This guest post comes from Elliot Regenstein, partner at Foresight Law + Policy. All views expressed in guest posts are those of the author.
Research increasingly shows that the first five years of life are a critical period for child development. States have responded by ramping up the availability of services supporting early childhood development. But historically funding for those services has been spread across multiple state agencies, which makes it difficult for communities and service providers to ensure that families are getting what they need. As a result, states are increasingly focused on how they can rethink their governance systems to improve child and family outcomes.
The impact of the COVID-19 pandemic is also bringing early childhood governance to the forefront. Managing the consequences of the pandemic has tested the capacity of state government in dramatic ways, and some state leaders see well-designed governance as critical to building and rebuilding state systems in the future. There is no question that there will be significant fiscal impacts on state early childhood programs in the coming months and years, and in some states that is only increasing the urgency of their conversations about governance.
Education Commission of the States has provided many resources for states over the years to inform their thinking about early childhood governance and is working on additional resources to help policymakers understand the national landscape of early childhood governance. Working with state partners, Education Commission of the States staff also contributed significantly to the development of a national report released in June: Early Childhood Governance: Getting There From Here. This report is based on interviews with 90 state and national informants, including policymakers and advocates from 27 states. On July 1, we held an event to launch the report that featured former Washington State legislator Ruth Kagi, former Louisiana Superintendent of Education John White, and Rebecca Gomez of the Heising-Simons Foundation.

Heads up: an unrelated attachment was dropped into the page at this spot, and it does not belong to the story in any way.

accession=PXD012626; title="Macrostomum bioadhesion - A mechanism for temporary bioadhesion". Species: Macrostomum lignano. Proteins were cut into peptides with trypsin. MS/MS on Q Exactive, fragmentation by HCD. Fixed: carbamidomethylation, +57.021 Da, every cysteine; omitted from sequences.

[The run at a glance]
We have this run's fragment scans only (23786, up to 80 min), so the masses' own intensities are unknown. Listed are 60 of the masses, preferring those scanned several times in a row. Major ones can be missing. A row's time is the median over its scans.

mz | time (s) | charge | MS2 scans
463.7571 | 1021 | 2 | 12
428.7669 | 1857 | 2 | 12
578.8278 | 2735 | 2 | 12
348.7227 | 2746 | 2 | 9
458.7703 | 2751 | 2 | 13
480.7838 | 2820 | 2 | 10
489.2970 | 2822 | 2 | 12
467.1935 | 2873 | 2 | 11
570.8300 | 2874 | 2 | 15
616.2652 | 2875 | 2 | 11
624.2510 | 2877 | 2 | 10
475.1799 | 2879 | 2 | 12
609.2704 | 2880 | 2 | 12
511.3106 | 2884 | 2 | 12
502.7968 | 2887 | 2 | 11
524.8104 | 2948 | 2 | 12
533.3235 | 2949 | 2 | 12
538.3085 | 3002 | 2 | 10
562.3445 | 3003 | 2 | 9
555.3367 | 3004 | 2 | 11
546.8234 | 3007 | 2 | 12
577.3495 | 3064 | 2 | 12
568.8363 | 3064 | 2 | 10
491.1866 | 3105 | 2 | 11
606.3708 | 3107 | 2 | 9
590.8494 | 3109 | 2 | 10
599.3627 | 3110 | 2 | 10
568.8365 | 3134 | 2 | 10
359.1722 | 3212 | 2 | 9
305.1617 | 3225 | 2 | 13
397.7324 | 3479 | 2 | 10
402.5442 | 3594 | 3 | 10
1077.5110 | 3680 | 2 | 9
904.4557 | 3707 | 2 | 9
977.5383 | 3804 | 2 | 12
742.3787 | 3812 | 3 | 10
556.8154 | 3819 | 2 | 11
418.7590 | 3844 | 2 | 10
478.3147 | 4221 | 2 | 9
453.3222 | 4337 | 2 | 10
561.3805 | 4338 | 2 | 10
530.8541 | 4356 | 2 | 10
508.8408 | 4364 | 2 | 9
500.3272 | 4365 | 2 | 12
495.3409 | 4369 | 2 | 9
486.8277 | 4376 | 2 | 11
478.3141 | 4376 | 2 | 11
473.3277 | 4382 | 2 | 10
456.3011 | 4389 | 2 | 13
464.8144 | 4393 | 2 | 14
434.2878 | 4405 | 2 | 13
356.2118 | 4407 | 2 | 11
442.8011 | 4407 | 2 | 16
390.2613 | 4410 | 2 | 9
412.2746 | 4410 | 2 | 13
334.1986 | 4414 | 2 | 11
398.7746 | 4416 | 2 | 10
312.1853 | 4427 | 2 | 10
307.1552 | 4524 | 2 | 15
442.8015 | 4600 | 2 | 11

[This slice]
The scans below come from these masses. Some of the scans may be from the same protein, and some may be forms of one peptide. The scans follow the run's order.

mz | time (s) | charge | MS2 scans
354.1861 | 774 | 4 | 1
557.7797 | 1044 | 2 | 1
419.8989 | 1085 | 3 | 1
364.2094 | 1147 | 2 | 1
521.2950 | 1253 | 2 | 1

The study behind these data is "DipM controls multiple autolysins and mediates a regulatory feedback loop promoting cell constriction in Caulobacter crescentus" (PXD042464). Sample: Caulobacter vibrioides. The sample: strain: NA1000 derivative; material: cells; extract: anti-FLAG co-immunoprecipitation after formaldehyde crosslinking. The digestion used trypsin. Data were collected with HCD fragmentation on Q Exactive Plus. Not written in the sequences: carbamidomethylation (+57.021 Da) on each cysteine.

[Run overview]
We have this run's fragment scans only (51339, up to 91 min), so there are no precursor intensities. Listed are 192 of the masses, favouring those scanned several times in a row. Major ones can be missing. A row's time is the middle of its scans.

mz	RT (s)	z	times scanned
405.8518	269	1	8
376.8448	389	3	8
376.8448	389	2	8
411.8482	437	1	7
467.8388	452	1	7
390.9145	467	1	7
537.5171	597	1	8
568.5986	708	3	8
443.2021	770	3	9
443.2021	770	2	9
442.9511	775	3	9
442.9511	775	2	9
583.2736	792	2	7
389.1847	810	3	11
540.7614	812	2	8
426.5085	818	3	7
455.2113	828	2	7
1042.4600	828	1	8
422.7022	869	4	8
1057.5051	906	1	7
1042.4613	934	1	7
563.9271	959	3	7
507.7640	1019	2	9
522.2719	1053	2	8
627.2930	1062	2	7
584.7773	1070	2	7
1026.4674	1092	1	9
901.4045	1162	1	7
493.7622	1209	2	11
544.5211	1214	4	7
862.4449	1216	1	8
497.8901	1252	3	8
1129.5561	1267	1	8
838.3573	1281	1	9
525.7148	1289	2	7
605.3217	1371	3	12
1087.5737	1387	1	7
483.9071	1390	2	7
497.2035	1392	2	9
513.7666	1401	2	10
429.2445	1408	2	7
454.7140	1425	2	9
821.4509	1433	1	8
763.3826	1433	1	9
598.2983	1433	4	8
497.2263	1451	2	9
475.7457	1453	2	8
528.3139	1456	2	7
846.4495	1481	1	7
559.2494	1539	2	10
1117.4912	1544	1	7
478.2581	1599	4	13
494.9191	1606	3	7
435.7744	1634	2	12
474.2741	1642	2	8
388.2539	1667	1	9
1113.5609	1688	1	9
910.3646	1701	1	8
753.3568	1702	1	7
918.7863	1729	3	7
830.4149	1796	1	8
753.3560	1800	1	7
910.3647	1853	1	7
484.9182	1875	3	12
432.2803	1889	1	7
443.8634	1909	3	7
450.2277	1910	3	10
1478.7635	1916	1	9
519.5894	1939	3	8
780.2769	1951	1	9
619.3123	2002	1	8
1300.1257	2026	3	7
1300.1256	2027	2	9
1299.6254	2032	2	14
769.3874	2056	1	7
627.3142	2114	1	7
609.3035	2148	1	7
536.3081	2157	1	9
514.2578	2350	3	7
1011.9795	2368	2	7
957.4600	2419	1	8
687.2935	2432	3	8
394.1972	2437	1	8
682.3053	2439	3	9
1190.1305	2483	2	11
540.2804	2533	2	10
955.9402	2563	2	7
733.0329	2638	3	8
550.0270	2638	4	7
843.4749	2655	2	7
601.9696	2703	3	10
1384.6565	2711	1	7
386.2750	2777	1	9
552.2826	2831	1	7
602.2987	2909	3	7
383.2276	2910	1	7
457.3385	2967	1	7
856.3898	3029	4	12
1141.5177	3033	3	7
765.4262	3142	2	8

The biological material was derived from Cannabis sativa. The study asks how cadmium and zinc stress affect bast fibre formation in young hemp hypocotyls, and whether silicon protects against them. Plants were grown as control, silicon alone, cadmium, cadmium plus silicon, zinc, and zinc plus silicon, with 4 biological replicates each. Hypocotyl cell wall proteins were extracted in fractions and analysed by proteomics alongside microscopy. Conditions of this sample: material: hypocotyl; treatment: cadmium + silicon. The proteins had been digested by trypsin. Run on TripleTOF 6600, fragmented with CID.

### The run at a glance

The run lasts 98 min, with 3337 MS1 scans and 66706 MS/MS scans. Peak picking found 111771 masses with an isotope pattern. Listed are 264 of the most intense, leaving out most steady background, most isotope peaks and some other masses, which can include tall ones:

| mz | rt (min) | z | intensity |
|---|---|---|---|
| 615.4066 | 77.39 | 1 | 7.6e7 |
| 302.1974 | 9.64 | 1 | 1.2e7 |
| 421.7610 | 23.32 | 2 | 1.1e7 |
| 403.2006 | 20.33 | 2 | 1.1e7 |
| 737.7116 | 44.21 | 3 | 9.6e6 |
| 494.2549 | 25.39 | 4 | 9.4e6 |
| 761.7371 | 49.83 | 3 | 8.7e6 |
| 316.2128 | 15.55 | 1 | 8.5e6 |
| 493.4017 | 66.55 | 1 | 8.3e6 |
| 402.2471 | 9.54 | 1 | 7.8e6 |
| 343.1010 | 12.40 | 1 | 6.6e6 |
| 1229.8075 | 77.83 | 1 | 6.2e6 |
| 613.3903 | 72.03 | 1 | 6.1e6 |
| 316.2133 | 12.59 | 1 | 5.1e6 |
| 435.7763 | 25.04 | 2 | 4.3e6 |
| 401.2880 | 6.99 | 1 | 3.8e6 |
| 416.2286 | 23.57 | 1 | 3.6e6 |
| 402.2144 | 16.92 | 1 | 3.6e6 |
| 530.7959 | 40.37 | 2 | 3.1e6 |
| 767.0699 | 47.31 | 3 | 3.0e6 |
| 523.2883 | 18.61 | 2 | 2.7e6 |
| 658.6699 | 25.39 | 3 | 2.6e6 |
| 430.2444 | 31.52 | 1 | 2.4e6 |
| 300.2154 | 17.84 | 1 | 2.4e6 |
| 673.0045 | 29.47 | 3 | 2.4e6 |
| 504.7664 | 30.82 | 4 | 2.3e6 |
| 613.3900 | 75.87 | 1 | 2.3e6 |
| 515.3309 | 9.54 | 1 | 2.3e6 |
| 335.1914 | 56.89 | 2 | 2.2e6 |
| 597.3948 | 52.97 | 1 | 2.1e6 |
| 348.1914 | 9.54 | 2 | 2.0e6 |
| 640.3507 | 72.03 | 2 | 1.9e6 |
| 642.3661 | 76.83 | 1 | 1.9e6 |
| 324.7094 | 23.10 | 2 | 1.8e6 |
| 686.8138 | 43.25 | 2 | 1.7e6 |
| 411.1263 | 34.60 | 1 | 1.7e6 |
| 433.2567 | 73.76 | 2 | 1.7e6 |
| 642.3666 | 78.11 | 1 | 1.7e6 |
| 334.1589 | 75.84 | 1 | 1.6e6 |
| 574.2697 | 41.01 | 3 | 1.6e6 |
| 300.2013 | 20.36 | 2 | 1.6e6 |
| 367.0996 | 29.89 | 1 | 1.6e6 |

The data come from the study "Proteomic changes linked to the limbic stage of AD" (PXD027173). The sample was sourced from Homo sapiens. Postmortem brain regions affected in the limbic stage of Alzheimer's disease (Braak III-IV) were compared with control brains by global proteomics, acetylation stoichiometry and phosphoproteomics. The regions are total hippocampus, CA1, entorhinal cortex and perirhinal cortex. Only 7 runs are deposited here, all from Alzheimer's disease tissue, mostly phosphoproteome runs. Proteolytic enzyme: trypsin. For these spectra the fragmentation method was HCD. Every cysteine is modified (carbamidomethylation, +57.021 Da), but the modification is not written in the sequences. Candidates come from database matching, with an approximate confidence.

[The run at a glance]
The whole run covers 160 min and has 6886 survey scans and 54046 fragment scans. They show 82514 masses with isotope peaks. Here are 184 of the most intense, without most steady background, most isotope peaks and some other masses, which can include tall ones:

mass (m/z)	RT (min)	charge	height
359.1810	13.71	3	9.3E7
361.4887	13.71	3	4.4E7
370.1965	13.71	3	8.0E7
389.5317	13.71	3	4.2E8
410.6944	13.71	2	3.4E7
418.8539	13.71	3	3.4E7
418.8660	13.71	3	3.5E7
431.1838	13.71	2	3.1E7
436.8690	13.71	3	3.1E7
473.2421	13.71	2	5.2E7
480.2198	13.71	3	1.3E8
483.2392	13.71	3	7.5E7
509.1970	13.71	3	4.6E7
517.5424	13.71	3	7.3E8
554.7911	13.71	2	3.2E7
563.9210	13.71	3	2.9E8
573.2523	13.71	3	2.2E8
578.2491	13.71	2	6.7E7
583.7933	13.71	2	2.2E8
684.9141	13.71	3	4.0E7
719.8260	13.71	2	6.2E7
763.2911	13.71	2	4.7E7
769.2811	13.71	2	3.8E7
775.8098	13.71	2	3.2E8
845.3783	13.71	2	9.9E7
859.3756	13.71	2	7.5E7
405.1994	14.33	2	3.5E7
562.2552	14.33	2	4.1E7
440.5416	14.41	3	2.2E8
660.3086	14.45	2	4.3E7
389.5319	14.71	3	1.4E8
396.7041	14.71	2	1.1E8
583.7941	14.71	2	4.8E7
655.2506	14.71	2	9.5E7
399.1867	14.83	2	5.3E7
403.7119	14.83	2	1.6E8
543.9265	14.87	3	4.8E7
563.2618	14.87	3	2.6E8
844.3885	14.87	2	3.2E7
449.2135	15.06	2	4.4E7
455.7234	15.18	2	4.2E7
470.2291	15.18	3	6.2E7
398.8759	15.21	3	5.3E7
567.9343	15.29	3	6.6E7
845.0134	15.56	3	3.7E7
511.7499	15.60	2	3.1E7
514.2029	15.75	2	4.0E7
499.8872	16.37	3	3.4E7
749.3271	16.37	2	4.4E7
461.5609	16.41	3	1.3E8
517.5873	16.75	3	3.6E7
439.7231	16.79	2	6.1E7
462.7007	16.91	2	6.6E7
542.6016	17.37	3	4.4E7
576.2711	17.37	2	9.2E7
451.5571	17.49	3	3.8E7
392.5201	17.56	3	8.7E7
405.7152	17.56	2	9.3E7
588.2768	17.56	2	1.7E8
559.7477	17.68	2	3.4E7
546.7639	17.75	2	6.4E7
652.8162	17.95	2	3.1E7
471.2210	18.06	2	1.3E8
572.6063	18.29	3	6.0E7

This report includes a decision guide that identifies key issues states may want to think about in designing their early childhood governance and highlights some of the trade offs states will have to wrestle with. These include:
Tying governance design to policy priorities.
Using a broad process of engagement to develop plans for early childhood governance.
Identifying the core functions of an early childhood system that a governance structure needs to manage effectively — including fiscal management, overseeing program quality, supporting professionals, stakeholder engagement and communications.
Ensuring that the governing bodies at the state and local level have the capacities they need to be successful in those core functions and are each assigned roles that take advantage of their strengths.
Making a smooth transition from the state’s existing approach to a new one.
All of these areas demand thoughtful, nuanced approaches, and this report is meant to help states wrestle with these fundamental issues. One important lesson learned in states that have made governance changes is that taking the planning seriously saves a lot of work after a new entity is established, whereas rushing into a change can result in “moving the silos closer together” without actually making meaningful changes. States that want to make a change are going to need to put in the effort to make it successful, and this report can help them organize that process.
Before the pandemic, multiple states were already rethinking their early childhood systems and governance structures — in some instances using the federal Preschool Development Grants-Birth to Five to fund their work. For example, in Wyoming, the governor’s office has appointed an Early Childhood Governance Task Force that plans to develop recommendations by the end of 2020.
These states are learning from structures developed elsewhere around the country. In Arkansas, Maryland and Michigan, multiple early childhood programs are housed in state education agencies. In other states like Alabama, Georgia, Massachusetts and Washington, early childhood programs have been brought together in a dedicated agency. New Mexico’s early childhood agency officially assumed its new responsibilities July 1.
As states are facing pressure to make the most of limited resources, they will likely find that strong governance can help to ensure that children and families benefit fully from services the state supports.